I had some errands to run after work last night, so I stopped off at home and threw on my favorite (of late) t-shirt and some jeans. Aforementioned t-shirt is white with a line drawing of a french bulldog.
Wait, let me see if I can find it online.
Nah, can’t find it exactly, but here’s something that’s reasonably similar:
So half an hour later, I’m wandering around Bed Bath and Beyond in the bedding section and a guy who was getting ready to do some restocking wheeled a 15 foot ladder by me and yelled out,
“HEY! I used to have one of those dogs! He died though.”
He stopped the ladder and peeked around the corner he’d just passed to make sure I’d heard him and to await a response.
“Oh! I’m so sorry!”
And then he wandered away again. After a moment or two, I continued perusing the pillows and duvet covers. I made it all the way over to comforters and bedspreads when the guy came sprinting back over to me just to say,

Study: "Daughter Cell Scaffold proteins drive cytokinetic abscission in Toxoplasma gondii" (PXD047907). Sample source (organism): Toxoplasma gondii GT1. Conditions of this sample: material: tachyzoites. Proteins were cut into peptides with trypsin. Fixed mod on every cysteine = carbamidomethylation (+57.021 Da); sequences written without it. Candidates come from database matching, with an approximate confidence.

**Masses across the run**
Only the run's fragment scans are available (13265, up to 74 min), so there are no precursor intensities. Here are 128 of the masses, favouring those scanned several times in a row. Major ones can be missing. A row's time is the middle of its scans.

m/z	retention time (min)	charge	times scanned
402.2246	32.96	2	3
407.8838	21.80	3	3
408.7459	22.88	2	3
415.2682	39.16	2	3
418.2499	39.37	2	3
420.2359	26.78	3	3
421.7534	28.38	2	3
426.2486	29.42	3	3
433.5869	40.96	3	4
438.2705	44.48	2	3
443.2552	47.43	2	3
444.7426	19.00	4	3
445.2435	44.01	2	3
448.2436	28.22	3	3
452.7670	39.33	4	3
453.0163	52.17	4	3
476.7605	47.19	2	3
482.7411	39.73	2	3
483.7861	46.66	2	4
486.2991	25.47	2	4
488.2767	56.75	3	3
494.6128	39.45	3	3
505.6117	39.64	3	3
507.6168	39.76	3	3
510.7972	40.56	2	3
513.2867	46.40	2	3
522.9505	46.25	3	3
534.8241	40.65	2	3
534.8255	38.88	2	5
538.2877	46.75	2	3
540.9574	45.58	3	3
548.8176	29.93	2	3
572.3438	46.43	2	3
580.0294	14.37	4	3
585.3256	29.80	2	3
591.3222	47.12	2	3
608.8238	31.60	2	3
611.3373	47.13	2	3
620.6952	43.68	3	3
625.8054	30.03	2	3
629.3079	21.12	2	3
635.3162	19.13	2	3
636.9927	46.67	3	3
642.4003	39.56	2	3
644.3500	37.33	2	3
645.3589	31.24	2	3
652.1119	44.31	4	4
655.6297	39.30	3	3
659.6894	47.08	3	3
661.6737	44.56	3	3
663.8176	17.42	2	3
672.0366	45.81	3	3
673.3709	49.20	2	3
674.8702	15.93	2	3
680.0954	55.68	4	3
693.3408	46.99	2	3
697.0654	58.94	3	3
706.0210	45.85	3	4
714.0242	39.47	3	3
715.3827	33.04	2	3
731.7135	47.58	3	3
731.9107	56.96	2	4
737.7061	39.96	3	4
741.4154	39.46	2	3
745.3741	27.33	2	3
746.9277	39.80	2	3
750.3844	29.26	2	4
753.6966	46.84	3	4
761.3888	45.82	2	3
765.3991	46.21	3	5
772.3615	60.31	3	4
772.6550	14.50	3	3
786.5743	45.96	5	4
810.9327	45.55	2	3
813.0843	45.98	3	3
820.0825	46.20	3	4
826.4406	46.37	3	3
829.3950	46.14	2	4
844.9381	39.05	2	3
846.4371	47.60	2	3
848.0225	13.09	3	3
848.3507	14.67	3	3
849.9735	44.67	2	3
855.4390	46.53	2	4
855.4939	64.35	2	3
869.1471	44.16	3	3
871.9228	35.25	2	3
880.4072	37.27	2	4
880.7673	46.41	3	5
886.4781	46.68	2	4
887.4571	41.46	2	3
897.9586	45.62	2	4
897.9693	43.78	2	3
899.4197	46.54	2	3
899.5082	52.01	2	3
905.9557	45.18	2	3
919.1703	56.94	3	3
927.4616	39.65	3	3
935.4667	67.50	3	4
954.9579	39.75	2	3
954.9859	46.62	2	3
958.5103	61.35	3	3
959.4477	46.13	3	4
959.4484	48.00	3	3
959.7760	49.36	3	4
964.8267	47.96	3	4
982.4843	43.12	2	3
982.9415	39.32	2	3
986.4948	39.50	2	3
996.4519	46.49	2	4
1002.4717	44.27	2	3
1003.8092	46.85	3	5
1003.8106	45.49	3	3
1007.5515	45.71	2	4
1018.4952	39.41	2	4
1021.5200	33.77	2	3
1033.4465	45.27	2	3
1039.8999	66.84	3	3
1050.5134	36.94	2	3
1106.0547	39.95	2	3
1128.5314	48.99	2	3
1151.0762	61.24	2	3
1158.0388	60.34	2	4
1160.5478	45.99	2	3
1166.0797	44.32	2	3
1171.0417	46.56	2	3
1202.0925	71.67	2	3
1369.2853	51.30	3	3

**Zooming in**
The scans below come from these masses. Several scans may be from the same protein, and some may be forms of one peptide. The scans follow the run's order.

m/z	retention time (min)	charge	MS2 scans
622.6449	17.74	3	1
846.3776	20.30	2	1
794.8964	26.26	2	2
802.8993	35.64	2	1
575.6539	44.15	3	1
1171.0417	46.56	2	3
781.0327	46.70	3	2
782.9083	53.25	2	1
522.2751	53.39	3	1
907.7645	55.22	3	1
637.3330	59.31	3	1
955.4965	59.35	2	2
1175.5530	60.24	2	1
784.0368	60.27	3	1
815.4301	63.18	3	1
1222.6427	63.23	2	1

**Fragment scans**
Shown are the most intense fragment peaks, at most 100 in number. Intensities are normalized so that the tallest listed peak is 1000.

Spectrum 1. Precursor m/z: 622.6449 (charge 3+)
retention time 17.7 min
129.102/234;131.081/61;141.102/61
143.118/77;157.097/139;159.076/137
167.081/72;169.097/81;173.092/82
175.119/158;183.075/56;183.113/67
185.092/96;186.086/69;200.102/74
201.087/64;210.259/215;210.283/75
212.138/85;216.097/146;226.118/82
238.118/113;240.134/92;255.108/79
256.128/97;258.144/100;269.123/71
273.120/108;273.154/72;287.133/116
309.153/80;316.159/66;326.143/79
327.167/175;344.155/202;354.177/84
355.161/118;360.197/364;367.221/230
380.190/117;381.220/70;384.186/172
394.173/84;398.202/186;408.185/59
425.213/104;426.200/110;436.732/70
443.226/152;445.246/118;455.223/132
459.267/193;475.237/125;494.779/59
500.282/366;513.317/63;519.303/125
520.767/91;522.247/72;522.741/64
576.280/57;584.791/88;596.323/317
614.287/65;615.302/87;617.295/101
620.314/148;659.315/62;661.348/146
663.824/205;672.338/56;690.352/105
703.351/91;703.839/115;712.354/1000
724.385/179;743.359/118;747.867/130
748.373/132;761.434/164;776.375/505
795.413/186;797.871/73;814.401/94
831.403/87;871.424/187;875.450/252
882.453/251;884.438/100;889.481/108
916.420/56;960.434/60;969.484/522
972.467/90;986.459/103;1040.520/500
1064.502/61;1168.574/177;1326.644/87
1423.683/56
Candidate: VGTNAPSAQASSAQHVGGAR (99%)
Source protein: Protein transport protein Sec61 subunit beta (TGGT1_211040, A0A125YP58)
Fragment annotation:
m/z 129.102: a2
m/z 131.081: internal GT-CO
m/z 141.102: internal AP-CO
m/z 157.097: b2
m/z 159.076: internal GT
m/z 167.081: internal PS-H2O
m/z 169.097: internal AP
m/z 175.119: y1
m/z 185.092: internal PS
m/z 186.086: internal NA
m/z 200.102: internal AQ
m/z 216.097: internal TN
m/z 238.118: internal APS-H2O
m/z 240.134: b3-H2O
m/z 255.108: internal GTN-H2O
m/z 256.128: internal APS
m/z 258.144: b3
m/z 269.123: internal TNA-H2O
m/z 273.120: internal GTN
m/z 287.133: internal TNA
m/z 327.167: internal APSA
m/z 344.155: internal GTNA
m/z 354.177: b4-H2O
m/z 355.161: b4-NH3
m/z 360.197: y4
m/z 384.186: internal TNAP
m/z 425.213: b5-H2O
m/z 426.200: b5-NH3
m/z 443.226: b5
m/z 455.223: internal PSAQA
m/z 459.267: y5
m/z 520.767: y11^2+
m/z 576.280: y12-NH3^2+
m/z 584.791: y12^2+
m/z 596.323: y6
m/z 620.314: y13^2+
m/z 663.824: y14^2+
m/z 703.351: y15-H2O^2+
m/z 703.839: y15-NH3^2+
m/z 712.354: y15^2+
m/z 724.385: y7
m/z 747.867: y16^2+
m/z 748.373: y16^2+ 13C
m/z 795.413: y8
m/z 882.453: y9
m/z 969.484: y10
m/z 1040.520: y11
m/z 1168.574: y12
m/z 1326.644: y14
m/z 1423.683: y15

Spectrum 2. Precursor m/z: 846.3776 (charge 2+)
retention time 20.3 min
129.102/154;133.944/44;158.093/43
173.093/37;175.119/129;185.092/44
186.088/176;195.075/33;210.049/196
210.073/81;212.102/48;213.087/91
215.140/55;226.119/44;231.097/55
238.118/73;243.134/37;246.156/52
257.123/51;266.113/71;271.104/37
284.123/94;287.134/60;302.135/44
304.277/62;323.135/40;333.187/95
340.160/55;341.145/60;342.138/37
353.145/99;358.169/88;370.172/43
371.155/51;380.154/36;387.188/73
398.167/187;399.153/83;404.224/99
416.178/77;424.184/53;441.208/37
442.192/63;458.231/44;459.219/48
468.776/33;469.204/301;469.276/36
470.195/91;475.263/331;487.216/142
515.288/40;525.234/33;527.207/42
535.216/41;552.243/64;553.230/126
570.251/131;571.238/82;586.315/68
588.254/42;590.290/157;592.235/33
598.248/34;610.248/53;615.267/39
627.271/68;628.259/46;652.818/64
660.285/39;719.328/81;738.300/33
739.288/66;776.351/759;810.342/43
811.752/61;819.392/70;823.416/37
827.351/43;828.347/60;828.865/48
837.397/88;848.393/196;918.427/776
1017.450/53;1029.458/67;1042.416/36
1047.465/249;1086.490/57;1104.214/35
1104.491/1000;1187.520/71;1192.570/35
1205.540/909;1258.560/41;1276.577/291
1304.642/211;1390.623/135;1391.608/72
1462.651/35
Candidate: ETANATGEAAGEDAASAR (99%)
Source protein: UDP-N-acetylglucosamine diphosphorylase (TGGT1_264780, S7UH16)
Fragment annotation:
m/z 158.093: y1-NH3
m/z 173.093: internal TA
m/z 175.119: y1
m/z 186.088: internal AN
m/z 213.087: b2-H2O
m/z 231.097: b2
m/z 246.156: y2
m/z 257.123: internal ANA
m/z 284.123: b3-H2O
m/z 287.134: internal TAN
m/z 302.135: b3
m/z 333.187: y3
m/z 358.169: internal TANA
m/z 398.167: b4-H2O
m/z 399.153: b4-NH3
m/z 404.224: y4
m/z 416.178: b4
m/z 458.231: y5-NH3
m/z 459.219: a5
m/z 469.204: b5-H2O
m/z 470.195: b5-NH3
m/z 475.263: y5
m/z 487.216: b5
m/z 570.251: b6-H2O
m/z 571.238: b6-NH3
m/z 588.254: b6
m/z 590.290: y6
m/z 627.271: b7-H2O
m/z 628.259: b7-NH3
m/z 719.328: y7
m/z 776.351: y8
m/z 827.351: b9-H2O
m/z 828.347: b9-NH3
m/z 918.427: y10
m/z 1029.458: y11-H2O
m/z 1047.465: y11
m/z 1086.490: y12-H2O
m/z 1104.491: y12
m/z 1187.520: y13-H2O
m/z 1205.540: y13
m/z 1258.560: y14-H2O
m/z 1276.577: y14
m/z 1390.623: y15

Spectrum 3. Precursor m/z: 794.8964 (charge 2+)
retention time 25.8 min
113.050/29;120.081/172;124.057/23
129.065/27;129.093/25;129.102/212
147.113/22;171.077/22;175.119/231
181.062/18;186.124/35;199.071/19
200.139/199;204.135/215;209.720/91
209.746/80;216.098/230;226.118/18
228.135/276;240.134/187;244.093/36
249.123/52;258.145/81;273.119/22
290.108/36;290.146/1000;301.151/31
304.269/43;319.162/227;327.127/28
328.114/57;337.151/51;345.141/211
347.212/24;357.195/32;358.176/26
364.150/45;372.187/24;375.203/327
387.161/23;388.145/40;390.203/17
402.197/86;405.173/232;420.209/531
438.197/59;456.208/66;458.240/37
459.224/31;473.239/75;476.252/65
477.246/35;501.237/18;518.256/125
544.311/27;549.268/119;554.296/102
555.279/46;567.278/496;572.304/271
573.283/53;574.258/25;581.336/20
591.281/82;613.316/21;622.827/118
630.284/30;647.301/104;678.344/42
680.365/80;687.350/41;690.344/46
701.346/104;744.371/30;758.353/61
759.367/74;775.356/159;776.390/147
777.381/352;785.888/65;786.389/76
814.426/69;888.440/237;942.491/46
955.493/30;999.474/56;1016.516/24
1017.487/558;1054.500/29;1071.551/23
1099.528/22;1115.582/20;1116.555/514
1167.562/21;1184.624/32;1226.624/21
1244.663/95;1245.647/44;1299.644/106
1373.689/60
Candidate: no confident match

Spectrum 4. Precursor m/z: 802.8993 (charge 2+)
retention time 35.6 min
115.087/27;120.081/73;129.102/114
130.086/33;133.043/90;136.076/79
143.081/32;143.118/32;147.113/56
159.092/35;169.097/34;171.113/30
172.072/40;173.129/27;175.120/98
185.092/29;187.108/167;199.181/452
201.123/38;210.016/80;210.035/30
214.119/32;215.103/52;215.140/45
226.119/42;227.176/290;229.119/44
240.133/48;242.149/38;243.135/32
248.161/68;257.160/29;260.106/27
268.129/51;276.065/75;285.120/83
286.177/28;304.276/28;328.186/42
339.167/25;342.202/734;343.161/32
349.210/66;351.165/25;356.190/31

“We never let him inside the house!”
“Oh that’s…um, why?”
“He was a nervous farter.”
We both enjoyed a good belly laugh and snortle or two, and then went our own ways. I like laughing with strangers.
I find it interesting how often the following phrases are used in social media.
1.) ‘Nuff said. The irony is often lost on the poster themselves. They seem not to realize that “enough” is literally not being said.
2.) Dear______ , Love _______. I’m guilty of using this one, and I do think it’s occasionally clever. Though, rarely when I use it.
3.) Nothing says ______ like ________. Example: “Nothing says Christmas like cinnamon raisin cookies!” This truism is often only true for the individual making the statement. For instance, I hate cinnamon raisin cookies and they expressly do NOT say Christmas to me. Occasionally, this phrase could be used with irony, in which case “Nothing says Christmas like cinnamon raisin cookies!” would be funny and true.
4.) Gotta love ______. Example: “Gotta love waking up to poop spewing out of your toilet at 5:30 in the morning!” Implied irony 98% of the time. Irony omitted only when used incorrectly.
Could anyone else use a nap right now? Come ON Tuesday! For the love.